Part of the listing of interests, of course, would be a listing of the “campaign contributions” from all parties affected by the legislation to the legislators.

I guess you can see why I feel defeated. I have participated in both processes. One builds relationships, increases job satisfaction amongst decision makers, and creates better solutions that last longer. The other … doesn’t. It is not as if we do not know how.

August 6, 2012

Introducing the Political Balance

It is increasingly difficult to find common ground in this country. As a means of doing so I suggest that all decisions of import be made based on a simple tool I am calling the political balance. This is not really different from similar tools like Franklin Lists, etc. but I think the more graphic format would help people see the whole of issues rather than just what is presented to us.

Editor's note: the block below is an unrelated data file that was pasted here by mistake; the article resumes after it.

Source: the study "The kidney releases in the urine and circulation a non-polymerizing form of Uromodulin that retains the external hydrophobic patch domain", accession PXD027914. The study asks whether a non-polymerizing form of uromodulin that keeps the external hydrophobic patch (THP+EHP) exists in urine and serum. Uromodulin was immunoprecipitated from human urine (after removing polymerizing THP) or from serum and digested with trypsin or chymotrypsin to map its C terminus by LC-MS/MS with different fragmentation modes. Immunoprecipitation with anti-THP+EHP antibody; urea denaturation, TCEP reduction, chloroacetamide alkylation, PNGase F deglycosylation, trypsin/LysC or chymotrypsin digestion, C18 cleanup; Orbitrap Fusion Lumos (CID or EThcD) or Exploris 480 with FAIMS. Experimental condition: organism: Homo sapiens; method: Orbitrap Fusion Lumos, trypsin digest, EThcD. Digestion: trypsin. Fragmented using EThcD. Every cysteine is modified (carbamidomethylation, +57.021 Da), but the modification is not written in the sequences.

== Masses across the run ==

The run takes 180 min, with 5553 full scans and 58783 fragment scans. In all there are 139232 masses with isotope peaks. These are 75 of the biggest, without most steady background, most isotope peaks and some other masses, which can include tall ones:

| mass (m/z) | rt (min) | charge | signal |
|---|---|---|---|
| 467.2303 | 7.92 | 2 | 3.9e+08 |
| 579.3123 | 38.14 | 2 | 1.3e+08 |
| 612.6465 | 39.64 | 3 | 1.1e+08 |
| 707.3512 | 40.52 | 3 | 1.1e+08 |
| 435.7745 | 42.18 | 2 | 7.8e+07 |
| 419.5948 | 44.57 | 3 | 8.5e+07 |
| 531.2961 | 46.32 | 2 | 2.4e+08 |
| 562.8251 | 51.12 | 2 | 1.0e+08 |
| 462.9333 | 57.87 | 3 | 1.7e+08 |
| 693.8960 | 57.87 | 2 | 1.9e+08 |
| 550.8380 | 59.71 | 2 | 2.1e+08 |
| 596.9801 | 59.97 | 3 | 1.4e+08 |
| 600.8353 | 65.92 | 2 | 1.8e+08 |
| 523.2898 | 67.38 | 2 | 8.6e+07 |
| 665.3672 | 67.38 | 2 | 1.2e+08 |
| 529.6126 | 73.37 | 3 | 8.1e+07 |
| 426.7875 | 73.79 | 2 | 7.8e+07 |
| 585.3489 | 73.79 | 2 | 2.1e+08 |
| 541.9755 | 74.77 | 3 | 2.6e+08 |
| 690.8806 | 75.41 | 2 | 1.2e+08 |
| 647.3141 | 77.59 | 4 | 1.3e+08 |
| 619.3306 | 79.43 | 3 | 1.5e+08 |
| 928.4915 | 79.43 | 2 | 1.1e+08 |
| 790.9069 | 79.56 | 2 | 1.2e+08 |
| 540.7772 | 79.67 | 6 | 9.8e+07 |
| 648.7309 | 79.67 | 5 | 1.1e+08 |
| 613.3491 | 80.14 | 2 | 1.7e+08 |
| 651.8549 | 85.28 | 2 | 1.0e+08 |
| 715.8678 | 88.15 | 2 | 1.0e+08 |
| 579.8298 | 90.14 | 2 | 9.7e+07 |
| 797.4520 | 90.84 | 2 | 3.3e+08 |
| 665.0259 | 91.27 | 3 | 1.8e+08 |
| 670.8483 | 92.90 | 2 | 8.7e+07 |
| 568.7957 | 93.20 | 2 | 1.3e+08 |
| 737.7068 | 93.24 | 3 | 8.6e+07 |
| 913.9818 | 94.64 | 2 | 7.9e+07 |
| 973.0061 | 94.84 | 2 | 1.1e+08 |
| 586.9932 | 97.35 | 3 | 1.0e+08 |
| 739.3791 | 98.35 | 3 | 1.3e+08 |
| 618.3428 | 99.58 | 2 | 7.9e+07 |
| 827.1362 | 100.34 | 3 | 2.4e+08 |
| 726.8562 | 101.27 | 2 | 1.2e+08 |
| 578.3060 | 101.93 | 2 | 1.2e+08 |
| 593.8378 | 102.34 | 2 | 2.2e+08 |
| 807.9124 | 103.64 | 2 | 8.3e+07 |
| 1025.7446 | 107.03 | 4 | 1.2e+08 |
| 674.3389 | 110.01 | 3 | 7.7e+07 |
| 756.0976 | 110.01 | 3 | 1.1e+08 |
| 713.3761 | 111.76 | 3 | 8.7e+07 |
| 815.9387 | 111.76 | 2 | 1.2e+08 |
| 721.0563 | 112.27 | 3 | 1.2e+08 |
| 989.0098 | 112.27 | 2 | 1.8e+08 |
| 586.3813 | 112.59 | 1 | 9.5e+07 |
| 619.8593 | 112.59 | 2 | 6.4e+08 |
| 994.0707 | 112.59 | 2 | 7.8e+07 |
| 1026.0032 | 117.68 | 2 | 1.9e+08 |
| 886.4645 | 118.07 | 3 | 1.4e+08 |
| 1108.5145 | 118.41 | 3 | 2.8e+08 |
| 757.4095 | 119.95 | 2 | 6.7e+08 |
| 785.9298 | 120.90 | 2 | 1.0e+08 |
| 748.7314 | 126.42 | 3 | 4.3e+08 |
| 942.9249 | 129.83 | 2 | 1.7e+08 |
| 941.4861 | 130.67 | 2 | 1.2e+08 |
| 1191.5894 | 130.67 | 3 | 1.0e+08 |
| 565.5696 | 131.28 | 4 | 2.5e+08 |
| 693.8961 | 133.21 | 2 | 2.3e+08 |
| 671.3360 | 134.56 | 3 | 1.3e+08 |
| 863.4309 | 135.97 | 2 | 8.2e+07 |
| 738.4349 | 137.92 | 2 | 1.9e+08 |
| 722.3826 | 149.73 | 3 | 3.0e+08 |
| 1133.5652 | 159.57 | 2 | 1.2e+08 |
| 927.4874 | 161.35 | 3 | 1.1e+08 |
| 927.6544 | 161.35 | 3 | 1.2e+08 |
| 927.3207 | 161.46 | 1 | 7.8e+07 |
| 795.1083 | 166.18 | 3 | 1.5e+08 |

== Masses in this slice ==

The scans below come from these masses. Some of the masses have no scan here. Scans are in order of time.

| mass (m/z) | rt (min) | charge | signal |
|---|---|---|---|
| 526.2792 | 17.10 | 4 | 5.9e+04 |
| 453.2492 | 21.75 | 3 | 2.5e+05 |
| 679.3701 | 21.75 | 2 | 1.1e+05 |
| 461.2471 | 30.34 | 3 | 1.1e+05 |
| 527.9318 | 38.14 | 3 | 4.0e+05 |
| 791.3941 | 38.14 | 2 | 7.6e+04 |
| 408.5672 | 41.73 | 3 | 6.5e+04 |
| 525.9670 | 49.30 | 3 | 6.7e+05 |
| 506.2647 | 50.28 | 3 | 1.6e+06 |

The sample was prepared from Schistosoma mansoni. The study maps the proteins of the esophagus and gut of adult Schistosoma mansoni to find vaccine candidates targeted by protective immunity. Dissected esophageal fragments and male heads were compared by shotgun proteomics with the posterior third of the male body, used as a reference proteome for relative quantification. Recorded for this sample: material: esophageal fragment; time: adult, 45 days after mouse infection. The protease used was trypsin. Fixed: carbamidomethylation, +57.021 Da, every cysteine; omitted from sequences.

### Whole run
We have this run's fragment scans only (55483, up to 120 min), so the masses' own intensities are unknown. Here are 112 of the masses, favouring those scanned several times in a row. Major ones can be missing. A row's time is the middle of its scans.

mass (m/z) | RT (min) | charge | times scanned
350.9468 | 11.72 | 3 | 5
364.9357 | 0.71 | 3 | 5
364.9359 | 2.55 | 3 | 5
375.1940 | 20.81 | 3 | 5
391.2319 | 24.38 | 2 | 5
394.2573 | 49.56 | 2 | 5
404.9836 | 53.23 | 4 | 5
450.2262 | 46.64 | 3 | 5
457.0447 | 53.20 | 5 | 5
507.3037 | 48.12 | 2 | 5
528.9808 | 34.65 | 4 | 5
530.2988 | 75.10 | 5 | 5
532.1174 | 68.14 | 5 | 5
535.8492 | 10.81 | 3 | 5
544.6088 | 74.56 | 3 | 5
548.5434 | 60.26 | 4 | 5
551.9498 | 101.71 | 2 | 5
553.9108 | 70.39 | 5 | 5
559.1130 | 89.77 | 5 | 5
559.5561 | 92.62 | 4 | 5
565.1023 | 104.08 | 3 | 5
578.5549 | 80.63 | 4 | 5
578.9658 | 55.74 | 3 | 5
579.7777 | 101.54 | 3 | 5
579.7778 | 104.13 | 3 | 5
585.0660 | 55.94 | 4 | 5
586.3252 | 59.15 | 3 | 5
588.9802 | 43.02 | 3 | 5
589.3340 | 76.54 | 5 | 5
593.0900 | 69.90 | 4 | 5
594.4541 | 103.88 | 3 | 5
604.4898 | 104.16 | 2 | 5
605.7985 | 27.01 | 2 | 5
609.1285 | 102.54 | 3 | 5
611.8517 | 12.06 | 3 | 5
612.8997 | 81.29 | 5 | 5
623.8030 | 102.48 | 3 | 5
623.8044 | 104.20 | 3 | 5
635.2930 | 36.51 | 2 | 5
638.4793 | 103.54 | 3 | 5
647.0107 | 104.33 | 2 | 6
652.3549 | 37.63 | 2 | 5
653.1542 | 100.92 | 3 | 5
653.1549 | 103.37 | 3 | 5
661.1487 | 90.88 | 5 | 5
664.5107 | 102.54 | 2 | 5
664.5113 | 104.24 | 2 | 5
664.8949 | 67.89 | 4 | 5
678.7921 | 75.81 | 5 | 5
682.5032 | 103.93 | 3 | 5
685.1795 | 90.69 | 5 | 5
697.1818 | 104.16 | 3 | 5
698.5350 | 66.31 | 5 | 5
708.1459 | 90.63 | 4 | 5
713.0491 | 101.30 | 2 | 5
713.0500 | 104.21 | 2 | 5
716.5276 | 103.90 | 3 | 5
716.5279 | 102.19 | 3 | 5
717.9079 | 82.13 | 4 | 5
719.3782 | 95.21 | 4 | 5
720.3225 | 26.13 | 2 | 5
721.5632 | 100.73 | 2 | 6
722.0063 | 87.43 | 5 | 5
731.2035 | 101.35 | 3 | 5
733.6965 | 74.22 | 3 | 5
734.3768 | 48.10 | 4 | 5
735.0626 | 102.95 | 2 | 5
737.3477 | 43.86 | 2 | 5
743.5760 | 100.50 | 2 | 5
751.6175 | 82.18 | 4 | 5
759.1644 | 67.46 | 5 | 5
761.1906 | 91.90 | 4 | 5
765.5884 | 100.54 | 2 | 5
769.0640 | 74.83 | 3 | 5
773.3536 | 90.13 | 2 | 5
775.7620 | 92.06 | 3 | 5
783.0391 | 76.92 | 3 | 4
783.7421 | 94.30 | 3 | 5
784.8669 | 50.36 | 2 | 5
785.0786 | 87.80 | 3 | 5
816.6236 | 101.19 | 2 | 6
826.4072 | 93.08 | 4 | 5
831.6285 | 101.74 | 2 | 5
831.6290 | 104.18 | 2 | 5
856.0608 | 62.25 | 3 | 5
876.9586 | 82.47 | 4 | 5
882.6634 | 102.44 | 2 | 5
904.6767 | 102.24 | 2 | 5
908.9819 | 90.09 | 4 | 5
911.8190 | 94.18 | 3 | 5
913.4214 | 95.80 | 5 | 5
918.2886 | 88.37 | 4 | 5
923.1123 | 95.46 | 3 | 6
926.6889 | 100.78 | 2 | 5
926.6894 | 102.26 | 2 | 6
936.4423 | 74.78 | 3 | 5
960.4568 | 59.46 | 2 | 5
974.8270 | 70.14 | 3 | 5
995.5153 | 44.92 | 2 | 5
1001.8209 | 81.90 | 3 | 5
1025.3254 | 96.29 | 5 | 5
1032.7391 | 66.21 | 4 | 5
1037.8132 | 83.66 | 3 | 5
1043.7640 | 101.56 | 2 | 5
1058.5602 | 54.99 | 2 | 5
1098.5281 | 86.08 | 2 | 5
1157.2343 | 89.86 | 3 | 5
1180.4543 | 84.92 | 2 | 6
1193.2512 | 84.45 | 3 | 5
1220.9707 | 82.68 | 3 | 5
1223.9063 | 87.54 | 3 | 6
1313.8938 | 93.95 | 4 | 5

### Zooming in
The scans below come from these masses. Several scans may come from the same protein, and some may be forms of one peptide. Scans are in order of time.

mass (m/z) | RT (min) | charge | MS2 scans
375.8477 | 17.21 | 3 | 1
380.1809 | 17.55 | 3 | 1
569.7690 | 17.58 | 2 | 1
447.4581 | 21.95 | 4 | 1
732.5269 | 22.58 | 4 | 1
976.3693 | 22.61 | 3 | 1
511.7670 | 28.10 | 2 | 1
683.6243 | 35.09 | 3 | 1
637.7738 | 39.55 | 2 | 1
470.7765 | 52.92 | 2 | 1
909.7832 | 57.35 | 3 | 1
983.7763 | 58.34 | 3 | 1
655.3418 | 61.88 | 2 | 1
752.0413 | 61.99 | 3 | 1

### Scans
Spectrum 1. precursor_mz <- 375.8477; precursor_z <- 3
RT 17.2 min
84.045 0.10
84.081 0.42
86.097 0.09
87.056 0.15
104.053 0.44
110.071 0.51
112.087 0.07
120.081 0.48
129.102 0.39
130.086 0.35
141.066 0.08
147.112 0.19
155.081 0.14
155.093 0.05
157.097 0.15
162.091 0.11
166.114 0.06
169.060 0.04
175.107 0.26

The Political Balance
Imagine an old style balance, the kind held by the statue on top of federal court houses. This is then used in a number of ways, for example, consider the question “Is global warming a hoax?” On one side of the balance, you place the “No’s” and on the other side you place the “Yes’s.” Let’s start with the people involved: on the “No” side you have almost (but not quite) 100% of atmospheric scientists world wide who say that climate change is real. On the other side you have American politicians who are accepting “campaign donations” from companies with vested interests in not spending money they don’t want to and who, to a person, do not understand the science behind global climate change.

Which way does this balance tilt?